As the boy talked, at least two of those officials present came to independent realisations of his testimony’s significance. 

…It had become clear to them that the boy was describing a prominent politician of the time. The Mail knows the identity of the politician, but cannot name him for legal reasons.

Yet no politician was ever charged or even questioned, as far as we know, and there is a simple reason for this.

When the same eyewitness to the boy’s interview was later shown the child’s police statement — which should have been a verbatim account of all his allegations — there was no mention of ‘Uncle XXXXX’ or the naïve reference to the Houses of Parliament. It had simply disappeared (if it were ever put to paper at all).

Other reports in other papers confirm that “Uncle XXXXX” was indeed supposed to have been “Uncle Leon”; the Mail refrained from naming Brittan “for legal reasons”, not because they thought it would be unethical. The boy concerned reportedly now lives in the USA, and has declined to cooperate further with police. [1]

On the subject of “Jane”, the Mail was happy to report last year on how “campaigning Labour MP Tom Watson” had encouraged the DPP to action, under the clearly insinuating headline “Police only questioned Leon Brittan now over alleged 1967 rape because Director of Public Prosecutions demanded to know why they shut case with no investigation”. In June, it published an even-handed account of the police decision about “Jane”, which was re-hashed and given a more polemical angle a few days ago and bizarrely presented as if new.

However, the area where the Mail was more aggressive against Brittan concerned the claim that, while serving as Home Secretary, he had suppressed a dossier on paedophilia given to him by Geoffrey Dickens MP. Dickens was an energetic campaigner against a radical pro-paedophile lobby, but he was also a homophobe and his dossier was unlikely to contain much of value. Later in the decade, he embraced lurid conspiracy theories about Satanism and witchcraft. The dossier would have been more of media stunt than anything, and he never complained that Brittan had mishandled it. Yet the myth has arisen that this dossier was crucial evidence of VIP paeophilia, and that Brittan had “lost” it.

References to the dossier appear in several Mail articles, including a lurid piece on “Nick’s” murder allegations that headlined “the growing stench of a cover-up by the Establishment”. Brittan’s association with Fiona Woolf was raised as a reason why Woolf was not suitable to lead the judicial enquiry into child abuse, under the headline “So was this ANOTHER party with Leon Brittan you forgot, Mrs Woolf?: Pressure grows on beleaguered sex abuse inquiry chief to resign… as MoS uncovers new link to ex-minister who ‘lost’ vital evidence”. “Lost” in quotation marks obviously insinuates that Brittan had acted corruptly.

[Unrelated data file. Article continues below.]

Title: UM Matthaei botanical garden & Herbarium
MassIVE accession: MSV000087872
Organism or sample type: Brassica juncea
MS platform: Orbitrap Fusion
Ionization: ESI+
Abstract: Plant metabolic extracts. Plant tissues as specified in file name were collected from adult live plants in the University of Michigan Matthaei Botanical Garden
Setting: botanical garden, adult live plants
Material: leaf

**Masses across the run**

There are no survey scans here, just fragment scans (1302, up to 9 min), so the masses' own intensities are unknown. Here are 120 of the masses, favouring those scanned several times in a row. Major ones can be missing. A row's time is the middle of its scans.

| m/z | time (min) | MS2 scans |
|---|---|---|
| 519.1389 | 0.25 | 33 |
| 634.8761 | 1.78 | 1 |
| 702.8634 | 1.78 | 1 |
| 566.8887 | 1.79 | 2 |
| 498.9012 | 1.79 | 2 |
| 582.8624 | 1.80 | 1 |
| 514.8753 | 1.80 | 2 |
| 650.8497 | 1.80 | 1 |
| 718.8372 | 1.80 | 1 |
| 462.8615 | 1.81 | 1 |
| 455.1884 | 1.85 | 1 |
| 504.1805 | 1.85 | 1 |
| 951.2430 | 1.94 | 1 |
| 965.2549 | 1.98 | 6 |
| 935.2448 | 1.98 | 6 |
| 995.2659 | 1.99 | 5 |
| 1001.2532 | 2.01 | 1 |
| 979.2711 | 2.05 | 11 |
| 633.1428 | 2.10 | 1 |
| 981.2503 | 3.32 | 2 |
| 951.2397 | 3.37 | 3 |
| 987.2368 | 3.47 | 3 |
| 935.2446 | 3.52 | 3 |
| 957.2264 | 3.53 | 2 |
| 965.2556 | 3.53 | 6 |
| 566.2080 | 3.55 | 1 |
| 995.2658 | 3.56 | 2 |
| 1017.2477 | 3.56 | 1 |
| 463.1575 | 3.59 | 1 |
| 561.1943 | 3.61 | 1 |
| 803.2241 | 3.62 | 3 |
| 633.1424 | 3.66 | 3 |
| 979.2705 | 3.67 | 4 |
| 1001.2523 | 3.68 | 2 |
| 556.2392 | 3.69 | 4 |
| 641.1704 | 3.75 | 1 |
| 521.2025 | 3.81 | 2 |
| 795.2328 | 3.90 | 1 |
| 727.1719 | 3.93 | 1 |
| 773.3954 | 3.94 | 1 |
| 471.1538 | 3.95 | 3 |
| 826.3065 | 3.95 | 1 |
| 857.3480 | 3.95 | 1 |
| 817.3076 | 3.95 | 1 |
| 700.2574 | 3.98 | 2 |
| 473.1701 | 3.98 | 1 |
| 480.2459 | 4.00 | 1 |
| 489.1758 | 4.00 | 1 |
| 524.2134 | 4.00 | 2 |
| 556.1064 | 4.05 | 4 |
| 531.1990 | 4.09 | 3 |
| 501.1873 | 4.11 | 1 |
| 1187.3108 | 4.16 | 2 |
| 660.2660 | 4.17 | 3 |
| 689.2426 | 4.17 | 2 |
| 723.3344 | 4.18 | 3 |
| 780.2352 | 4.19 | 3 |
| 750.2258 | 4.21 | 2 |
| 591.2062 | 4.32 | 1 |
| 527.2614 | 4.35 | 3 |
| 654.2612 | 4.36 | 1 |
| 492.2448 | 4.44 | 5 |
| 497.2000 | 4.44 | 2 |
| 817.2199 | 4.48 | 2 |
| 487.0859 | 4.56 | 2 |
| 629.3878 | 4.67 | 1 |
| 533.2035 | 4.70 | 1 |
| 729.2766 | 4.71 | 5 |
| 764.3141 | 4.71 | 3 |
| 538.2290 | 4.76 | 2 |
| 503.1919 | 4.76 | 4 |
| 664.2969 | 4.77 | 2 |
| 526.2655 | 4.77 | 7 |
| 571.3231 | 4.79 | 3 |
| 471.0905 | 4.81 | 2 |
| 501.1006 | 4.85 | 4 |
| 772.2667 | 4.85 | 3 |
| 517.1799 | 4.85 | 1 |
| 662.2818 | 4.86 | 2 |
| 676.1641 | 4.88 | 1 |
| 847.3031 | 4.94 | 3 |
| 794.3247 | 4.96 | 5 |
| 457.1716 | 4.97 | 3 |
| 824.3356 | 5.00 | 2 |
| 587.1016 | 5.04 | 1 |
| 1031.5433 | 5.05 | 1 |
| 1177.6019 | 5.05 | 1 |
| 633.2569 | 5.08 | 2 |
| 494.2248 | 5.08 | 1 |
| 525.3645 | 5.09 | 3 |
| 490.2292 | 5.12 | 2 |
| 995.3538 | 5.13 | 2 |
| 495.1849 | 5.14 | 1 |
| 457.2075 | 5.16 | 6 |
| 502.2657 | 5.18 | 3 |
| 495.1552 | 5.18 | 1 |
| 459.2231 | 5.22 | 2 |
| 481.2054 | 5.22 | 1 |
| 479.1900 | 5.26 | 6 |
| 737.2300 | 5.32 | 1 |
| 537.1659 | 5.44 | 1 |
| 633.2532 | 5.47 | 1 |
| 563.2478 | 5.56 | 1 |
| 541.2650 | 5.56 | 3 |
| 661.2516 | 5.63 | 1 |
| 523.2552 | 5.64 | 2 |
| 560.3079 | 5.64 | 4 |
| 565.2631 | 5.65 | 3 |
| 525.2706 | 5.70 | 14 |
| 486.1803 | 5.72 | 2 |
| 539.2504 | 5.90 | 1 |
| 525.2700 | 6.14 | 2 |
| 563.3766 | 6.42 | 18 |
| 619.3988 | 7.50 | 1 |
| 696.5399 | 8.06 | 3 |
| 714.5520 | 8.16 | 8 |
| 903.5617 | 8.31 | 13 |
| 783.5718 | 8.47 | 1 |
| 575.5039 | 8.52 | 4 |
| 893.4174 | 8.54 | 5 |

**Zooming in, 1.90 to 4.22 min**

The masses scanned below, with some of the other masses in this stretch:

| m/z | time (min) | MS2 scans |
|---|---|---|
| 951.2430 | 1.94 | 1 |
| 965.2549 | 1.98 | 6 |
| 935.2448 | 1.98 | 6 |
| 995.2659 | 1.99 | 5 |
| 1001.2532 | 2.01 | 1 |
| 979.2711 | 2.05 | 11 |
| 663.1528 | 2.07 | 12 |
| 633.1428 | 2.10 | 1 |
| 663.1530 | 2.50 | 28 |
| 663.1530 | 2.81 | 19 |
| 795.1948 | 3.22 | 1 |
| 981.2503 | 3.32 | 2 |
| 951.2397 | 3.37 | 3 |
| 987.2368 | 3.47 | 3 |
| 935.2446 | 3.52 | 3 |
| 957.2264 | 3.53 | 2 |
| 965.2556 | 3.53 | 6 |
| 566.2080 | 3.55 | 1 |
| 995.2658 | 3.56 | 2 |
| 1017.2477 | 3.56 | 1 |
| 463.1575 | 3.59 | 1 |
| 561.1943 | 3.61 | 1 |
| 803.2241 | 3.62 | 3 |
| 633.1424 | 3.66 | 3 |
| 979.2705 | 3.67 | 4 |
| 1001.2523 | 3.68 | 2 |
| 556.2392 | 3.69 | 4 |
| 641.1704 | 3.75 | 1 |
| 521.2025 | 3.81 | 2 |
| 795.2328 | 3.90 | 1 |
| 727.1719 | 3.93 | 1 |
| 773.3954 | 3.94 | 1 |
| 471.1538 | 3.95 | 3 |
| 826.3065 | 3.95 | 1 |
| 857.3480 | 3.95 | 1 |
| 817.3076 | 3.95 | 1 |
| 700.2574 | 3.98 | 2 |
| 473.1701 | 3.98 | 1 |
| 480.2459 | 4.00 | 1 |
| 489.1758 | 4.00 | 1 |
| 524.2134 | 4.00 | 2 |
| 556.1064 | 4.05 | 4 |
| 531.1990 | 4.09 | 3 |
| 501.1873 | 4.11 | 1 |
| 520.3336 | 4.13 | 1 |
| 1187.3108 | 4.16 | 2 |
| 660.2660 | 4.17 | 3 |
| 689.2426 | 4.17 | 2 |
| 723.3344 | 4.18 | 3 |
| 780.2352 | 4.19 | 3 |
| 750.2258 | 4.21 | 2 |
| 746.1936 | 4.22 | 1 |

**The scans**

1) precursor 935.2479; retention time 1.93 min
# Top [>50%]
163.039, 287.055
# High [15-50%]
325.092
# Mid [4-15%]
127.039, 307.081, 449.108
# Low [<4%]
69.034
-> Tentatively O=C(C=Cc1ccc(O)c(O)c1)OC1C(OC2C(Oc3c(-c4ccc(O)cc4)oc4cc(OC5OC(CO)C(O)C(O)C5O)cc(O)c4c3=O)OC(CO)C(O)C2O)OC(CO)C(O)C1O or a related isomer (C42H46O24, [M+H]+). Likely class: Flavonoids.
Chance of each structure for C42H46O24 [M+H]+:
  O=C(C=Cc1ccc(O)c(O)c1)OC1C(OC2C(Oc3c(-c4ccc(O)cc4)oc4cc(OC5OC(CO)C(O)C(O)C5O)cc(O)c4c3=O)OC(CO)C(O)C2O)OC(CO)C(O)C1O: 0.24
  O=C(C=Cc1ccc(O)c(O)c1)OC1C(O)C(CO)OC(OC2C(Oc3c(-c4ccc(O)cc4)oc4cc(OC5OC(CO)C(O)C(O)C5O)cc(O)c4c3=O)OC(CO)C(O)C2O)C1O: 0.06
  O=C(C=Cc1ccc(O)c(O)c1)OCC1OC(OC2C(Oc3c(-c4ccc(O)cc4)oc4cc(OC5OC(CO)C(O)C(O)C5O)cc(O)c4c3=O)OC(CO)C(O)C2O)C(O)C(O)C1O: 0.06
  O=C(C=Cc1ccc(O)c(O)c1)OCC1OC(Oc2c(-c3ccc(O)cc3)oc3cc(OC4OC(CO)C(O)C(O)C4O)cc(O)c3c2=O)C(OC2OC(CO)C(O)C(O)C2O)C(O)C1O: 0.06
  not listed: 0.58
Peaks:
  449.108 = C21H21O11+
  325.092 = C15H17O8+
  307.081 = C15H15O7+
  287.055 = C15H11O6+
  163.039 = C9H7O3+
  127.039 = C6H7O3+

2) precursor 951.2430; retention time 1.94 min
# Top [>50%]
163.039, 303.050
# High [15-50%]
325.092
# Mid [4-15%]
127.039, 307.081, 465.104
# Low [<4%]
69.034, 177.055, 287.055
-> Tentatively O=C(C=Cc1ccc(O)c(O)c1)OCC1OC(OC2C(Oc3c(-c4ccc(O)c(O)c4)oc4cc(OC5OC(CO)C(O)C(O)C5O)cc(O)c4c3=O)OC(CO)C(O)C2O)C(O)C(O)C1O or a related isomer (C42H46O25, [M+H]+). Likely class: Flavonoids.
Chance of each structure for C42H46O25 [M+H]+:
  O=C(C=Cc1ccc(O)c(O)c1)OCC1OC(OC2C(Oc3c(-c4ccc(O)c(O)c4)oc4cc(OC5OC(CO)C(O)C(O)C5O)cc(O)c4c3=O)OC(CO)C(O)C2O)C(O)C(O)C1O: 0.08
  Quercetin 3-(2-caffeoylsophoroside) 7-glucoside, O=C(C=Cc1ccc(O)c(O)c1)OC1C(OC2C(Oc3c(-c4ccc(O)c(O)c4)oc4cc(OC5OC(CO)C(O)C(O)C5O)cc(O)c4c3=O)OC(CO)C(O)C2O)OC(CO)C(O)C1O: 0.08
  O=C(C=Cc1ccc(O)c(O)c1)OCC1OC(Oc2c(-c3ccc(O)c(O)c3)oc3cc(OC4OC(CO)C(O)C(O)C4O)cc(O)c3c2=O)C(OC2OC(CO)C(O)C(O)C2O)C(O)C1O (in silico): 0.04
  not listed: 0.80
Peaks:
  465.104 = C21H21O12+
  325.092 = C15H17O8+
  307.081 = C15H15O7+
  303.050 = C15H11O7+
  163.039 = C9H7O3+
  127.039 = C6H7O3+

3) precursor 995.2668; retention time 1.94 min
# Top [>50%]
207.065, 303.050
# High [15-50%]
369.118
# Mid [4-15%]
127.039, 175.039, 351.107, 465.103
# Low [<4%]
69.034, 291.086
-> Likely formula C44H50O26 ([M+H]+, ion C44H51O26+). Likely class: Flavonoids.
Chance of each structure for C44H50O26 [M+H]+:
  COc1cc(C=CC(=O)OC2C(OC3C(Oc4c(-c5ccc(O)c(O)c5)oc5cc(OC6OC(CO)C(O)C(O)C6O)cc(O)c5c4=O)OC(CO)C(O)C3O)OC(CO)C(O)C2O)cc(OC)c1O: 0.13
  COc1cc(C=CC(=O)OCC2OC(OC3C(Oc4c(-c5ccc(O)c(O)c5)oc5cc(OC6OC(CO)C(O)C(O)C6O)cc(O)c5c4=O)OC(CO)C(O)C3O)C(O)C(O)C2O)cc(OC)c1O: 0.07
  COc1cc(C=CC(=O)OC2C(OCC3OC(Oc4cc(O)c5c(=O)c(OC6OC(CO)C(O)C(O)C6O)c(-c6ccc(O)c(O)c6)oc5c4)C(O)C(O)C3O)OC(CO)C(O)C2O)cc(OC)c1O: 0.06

The story of the dossier was also put into a scandalous juxtaposition in an illustration to go with the December 2014 article about the “Uncle XXXXX” accuser:

Brittan Mail Elm

Further, while Watson’s pursuit of Brittan over “Jane” is now portrayed as a vindictive campaign against a dying man, the Mail was sceptical when Brittan’s health was raised in relation to Simon Danczuk MP’s grandstanding over the dossier:

Amazingly, Mr Danczuk was even warned he could be responsible for Lord Brittan’s death if he was subjected to the stress of becoming embroiled in a public row.

The Mail even foregrounded the dossier in reports about Brittan’s death earlier this year, with one report headlined “Now will we ever find truth on abuse dossier? As tributes pour in for Leon Brittan after his death at 75, a troubling question”; another piece highlighted a quote from Danczuk that Brittan’s death was “‘a sad day for the survivors of child sex abuse’ still waiting for answers over lost paedophile dossier”.

The Mail also followed Exaro in reporting that Brittan had been buried in an “unmarked grave”, although it amended this to “undisclosed location”

More generally, the Mail has been happy to promote the rantings of John Mann MP, a demagogue who boasts about having a list of VIP paedophiles and whose glee at the police raid on Harvey Proctor included the claim that Proctor “will be first of many to be investigated.” However, Mann has described himself as “blue Labour”, placing himself on the right of the party. That’s the opposite pole from Watson, who has progressed from “campaigning Labour MP” several months ago to Deputy Leader of the Labour Party under Jeremy Corbyn.

I suspect that this political promotion, and the fact that the allegations against Brittan promoted by Exaro appear to be falling apart anyway, have more to do with the reverse ferret than a newly-discovered sense of outrage over Brittan’s ruined reputation.

UPDATE (16 October): More today.


[1] According to the Mail:

…By the following year, the boy, who was in local authority care, was insisting that his original statement was largely untrue. Officials believe that Carole Kasir [the Elm Guest House manager] had managed to communicate with him in order to buy his silence.

The story followed a piece in the Telegraph, which had been published the previous July:

Scotland Yard has tracked down a child at the centre of an alleged 1980s Westminster paedophile ring who has implicated a senior political figure, The Telegraph can disclose.

…The alleged victim is understood to have named the senior figure. During his original interview in 1982 the child referred to his abuser working at “the big house”, which detectives believe was the Houses of Parliament.

…This newspaper understands the retired detective [who interviewed the boy] was reluctant to go into detail about why information about the politician was not included into witness statements at the time or submitted into evidence as part of a potential prosecution.

As this implies, and as the Mail article makes clear, there is in fact no documentation from 1982 to confirm what would have been a very early allegation against Brittan (Note also that the “the big house” here becomes “the big houses” in the Mail).